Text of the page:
My inspiration for "Across & Down" comes from Scrabble. Players have to make interlocking English words. The board has "ghost" letters on it. For example if you place a "z" on a "z", you score 8 points.
You're looking at a map with straight borders. Your task is to colour in the map so that no two bordering countries have the same colour.
Usually called "Dots & Boxes", this activity revisits the game from our childhood but here the students get to play against me.
A game of discovery and strategy inspired by the Adventure games of the 70s.
My inspiration for this activity comes from Australian Aboriginal Art. DidgArt offers several drawing shapes which can easily be coloured, re-sized or rotated. Drawings can be saved and retrieved at any time.
The cards are dealt out and accepted or rejected according to a simple secret rule - e.g. "all cards must be red". There are 19 different rules. The picture shows odd and even numbers alternating.
A simple yet entertaining interactive introduction to Chess. Covers piece moves, capture, protection, pawn promotion, checkmate and stalemate. Includes 4 playable end games with the winning strategy demonstrated.
A simple little game which requires good concentration. Pupils are presented with an ever increasing sequence of pictures which they have to imitate. The Best Score is 'remembered' so the game provides a continual challenge to improve. My best is 40.
Fit the ten coloured pieces into the square. There are ten different puzzles - each starts with a different piece in the top left corner.
In a jumble of 83 objects, the player has to locate 20. Each deal is different.
Inspired by the TV show, "Letters and Numbers". Players are given 8 letters and have to make as long an English word as possible.
This is one of my favourite games - very simple to play yet it requires lots of careful thought, counting and planning.
The second of Peter the Magician's Puzzle Activities. Inspired by the TV game, "Letters and Numbers". Players have to make a target number from 3 single digit numbers using only plus and multiply. There are 10 levels which can be set by the player.
The picture shows Level 3 completely solved. The shapes are made from 5 squares and are called pentominoes. Level 4 requires the player to find the 35 hexominoes.
20 exciting jigsaws - each with 40 unique pieces. Pieces are randomly rotated but there is a button to make them all the right way up. Note that this a large download (over 20 MegaBytes) - check your Journal has enough space before downloading.
20 exciting jigsaws - each with 12 unique pieces. This is a simplified version of PJ for younger children - the pieces are all the right way up. Note that this a large download (over 20M) - check your Journal has enough space before downloading.
Peter's Moving Jigsaws - 12 pictures to choose from - rectangular pieces. Pieces are swapped until the puzzle is solved. Note that this a fairly large download (over 4 MegaBytes) - check your Journal has enough space before downloading.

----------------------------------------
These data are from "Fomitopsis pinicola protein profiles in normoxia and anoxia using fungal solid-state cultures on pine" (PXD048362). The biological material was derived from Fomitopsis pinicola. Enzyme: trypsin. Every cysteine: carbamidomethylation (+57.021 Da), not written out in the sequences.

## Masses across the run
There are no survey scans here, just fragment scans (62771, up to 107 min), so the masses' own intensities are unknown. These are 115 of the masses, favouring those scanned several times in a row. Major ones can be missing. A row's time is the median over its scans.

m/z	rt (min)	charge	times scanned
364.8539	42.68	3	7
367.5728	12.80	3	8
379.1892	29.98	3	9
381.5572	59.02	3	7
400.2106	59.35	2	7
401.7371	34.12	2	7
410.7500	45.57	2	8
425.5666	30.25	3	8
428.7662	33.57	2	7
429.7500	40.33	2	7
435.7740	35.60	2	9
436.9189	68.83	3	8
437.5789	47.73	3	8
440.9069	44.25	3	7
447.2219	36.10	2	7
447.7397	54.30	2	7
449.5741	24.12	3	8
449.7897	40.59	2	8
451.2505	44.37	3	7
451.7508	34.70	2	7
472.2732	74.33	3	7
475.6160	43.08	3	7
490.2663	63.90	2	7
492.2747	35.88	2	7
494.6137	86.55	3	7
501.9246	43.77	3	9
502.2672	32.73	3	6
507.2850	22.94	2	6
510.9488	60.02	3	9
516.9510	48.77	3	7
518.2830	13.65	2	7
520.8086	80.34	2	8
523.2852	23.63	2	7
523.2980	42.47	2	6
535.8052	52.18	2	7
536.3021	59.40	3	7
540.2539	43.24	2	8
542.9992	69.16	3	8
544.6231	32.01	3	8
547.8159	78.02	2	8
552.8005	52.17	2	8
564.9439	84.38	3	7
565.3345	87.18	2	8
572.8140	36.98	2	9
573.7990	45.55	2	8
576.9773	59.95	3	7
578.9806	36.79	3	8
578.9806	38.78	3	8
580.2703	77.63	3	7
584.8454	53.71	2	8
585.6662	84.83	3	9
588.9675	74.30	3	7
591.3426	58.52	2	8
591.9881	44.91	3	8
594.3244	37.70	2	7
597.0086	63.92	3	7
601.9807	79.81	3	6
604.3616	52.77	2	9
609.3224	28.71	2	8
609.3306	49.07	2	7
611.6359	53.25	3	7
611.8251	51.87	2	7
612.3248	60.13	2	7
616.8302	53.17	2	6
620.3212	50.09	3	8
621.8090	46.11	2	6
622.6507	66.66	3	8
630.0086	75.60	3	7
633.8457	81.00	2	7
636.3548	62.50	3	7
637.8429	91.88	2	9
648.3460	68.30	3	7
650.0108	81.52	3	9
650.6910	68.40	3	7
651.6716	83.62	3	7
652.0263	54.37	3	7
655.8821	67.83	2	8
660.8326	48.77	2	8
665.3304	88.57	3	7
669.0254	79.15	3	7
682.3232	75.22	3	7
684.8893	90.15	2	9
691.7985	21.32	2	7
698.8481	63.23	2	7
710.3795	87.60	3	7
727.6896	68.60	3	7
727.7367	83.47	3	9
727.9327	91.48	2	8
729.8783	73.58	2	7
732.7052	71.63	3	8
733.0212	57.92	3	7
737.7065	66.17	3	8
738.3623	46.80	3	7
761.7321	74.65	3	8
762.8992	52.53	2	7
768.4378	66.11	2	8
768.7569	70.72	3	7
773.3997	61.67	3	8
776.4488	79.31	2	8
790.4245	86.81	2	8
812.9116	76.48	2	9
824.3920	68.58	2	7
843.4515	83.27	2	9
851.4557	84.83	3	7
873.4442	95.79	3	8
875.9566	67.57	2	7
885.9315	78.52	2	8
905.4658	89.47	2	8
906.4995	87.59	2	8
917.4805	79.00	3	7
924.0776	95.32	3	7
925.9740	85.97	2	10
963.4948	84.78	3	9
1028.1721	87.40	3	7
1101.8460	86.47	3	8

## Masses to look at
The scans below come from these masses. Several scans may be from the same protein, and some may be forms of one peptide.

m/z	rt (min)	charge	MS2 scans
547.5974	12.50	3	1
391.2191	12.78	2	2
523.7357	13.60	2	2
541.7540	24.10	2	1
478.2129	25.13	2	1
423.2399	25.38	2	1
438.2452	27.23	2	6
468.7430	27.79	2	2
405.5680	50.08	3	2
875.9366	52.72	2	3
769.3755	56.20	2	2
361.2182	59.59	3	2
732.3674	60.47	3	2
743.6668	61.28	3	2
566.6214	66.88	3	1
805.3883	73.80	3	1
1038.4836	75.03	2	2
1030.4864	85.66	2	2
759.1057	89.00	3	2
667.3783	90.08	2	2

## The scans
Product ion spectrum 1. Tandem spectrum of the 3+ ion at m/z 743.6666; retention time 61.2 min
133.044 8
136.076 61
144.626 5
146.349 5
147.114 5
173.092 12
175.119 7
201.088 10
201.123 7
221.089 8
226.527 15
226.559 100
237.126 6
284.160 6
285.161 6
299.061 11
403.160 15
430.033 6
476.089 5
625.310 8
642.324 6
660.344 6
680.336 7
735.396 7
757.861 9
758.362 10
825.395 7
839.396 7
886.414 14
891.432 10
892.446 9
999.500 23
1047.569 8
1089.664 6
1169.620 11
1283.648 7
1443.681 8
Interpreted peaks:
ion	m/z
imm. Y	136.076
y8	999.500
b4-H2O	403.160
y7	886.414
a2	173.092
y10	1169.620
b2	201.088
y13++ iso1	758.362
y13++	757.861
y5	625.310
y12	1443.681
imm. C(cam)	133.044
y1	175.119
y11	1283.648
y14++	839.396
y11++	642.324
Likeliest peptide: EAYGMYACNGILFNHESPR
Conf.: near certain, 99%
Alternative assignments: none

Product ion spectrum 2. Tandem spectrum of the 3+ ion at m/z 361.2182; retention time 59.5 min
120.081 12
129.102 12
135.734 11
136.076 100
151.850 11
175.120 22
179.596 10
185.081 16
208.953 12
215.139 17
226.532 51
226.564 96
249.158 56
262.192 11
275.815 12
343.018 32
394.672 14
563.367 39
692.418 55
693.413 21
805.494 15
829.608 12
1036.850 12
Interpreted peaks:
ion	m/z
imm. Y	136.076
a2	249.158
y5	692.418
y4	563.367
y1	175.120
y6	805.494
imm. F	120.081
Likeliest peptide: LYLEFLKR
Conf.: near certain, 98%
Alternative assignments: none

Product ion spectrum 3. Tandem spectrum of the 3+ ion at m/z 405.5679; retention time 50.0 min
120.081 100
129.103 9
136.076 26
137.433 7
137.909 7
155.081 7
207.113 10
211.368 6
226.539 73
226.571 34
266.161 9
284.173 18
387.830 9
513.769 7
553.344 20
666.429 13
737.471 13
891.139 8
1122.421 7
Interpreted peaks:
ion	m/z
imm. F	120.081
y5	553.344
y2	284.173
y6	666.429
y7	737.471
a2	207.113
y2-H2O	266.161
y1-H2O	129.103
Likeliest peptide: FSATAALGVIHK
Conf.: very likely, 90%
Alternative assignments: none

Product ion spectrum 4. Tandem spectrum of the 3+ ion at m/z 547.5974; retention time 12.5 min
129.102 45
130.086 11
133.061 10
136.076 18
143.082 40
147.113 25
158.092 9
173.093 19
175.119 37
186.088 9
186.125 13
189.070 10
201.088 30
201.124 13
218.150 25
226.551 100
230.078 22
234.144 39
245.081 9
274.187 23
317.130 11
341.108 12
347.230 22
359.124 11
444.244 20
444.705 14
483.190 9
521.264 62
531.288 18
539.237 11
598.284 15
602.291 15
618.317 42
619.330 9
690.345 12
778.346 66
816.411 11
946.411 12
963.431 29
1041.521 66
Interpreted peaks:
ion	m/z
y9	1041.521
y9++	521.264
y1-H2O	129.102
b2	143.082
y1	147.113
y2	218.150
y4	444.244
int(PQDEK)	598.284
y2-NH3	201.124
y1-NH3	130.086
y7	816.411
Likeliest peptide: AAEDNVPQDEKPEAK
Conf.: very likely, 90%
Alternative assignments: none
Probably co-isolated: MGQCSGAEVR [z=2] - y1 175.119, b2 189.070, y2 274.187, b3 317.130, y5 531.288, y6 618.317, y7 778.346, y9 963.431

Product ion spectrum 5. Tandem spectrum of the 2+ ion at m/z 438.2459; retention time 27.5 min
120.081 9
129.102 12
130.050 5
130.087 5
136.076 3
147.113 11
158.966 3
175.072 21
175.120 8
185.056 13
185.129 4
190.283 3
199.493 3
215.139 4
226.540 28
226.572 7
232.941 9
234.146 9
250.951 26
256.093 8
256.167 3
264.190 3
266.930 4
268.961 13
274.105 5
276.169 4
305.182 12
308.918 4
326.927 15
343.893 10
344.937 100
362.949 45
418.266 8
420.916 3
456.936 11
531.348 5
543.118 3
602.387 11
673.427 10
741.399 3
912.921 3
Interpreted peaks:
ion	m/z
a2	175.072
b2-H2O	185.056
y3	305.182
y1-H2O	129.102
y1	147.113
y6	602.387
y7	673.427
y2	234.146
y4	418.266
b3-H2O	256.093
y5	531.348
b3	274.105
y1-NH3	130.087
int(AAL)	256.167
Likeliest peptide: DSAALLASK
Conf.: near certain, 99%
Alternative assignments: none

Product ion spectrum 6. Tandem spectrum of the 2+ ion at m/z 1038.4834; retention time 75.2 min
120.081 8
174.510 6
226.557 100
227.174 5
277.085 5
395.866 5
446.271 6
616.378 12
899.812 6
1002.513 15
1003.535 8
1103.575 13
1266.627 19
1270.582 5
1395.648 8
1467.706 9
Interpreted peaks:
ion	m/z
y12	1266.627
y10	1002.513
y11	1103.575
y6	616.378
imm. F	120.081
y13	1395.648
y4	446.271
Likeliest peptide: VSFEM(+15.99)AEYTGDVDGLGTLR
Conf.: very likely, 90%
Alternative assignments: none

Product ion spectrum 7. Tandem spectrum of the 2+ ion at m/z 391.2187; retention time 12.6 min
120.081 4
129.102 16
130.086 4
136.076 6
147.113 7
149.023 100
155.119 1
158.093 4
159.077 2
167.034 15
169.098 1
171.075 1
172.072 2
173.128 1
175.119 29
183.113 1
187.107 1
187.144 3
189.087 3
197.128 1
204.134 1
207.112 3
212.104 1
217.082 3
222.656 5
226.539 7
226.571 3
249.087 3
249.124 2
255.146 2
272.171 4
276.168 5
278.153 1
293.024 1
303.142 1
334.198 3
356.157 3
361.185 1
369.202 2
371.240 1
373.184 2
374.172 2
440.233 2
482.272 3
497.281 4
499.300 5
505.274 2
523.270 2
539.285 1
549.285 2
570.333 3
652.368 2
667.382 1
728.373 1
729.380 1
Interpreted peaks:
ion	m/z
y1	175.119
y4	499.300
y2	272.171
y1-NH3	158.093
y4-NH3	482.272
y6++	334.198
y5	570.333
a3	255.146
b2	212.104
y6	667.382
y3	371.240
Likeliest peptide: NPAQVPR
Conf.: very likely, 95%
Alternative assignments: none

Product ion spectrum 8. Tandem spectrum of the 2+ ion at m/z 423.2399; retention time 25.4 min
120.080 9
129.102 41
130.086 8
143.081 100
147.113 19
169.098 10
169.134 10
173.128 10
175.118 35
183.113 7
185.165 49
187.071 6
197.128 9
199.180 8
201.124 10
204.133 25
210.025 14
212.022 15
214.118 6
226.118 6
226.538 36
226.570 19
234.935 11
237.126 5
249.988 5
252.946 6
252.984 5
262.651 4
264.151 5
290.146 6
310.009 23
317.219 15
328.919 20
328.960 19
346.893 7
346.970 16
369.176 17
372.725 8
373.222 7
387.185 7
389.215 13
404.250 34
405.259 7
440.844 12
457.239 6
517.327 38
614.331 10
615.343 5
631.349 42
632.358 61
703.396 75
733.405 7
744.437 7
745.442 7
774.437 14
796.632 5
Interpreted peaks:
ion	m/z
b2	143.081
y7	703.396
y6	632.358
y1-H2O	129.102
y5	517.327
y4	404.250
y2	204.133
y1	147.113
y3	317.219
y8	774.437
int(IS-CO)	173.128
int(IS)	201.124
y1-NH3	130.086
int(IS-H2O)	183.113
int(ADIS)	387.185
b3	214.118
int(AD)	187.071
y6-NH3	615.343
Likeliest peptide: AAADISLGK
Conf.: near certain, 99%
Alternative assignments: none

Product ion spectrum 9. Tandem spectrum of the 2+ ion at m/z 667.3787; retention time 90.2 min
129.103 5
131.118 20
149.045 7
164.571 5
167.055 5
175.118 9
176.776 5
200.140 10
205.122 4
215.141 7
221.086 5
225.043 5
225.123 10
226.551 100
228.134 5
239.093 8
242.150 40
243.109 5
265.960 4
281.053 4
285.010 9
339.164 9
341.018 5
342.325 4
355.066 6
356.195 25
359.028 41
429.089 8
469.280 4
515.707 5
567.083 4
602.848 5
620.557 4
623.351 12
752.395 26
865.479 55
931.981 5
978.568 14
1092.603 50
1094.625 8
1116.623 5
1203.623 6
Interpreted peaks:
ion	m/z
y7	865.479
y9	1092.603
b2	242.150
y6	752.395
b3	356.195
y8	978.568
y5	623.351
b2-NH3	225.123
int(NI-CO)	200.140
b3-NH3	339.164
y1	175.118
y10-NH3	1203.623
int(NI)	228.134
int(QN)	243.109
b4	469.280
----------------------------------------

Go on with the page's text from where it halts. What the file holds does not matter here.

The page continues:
Six coloured turtles pursue each other producing beautiful patterns.
Easy to follow interactive tutorial for Python and Pygame. Aim is to allow keen students to discover if computer programming is for them.
The grid is broken up into coloured rectangles but, at the start, only ONE square from each rectangle shows its colour. This square also shows the area (ie the number of squares) of the rectangle. The player must find all the rectangles.
This is my take on the old game of "Battleships". Four shapes are "hidden" on the grid. Left click on a square if you think it is part of a shape. Otherwise right click.
SimCom is a Simple Computer that really works. Pupils can see what really goes on behind the scenes in a real computer. The picture shows a program running and printing the prime numbers.
A game requiring careful thought and planning. It may be played in tablet mode. Use the turtle to push the red boxes onto the red targets.
A 3D version of Ominoes but limited to 4 or 5 cubes. The picture shows the 4 cube version almost solved. Tablet mode works here.
The first of Peter the Magician's Puzzle Activities. Can be regarded as a pre-turtle exploration. A simple pattern has to be created with only 5 numbers. Pattern complexity increases with success.
Each tile is placed so that it is alone in its row, column and coloured square. Always there is at least one tile that can be placed with certainty - no trial and error is required.
This activity indulges my passion for tessellations and jigsaws. It includes the 3 regular tessellations (1 polygon) and the 8 semi-regular ones (2 or more polygons). And one Alhambra Tessellation as a Grand Finale.
Tiles are placed so that the numbers run in sequence from left to right and down the grid. Numbers may also repeat. A tile placed on its ghost image scores.
The challenge is to find 10 sets of 3 matching cards. Great workout for the memory!
Another "pre-turtle" activity. This one I see as following on from "Spirolaterals". Students can specify the number of repeats and the angle. Once a polygon is created, it becomes available for more complex pattern creation.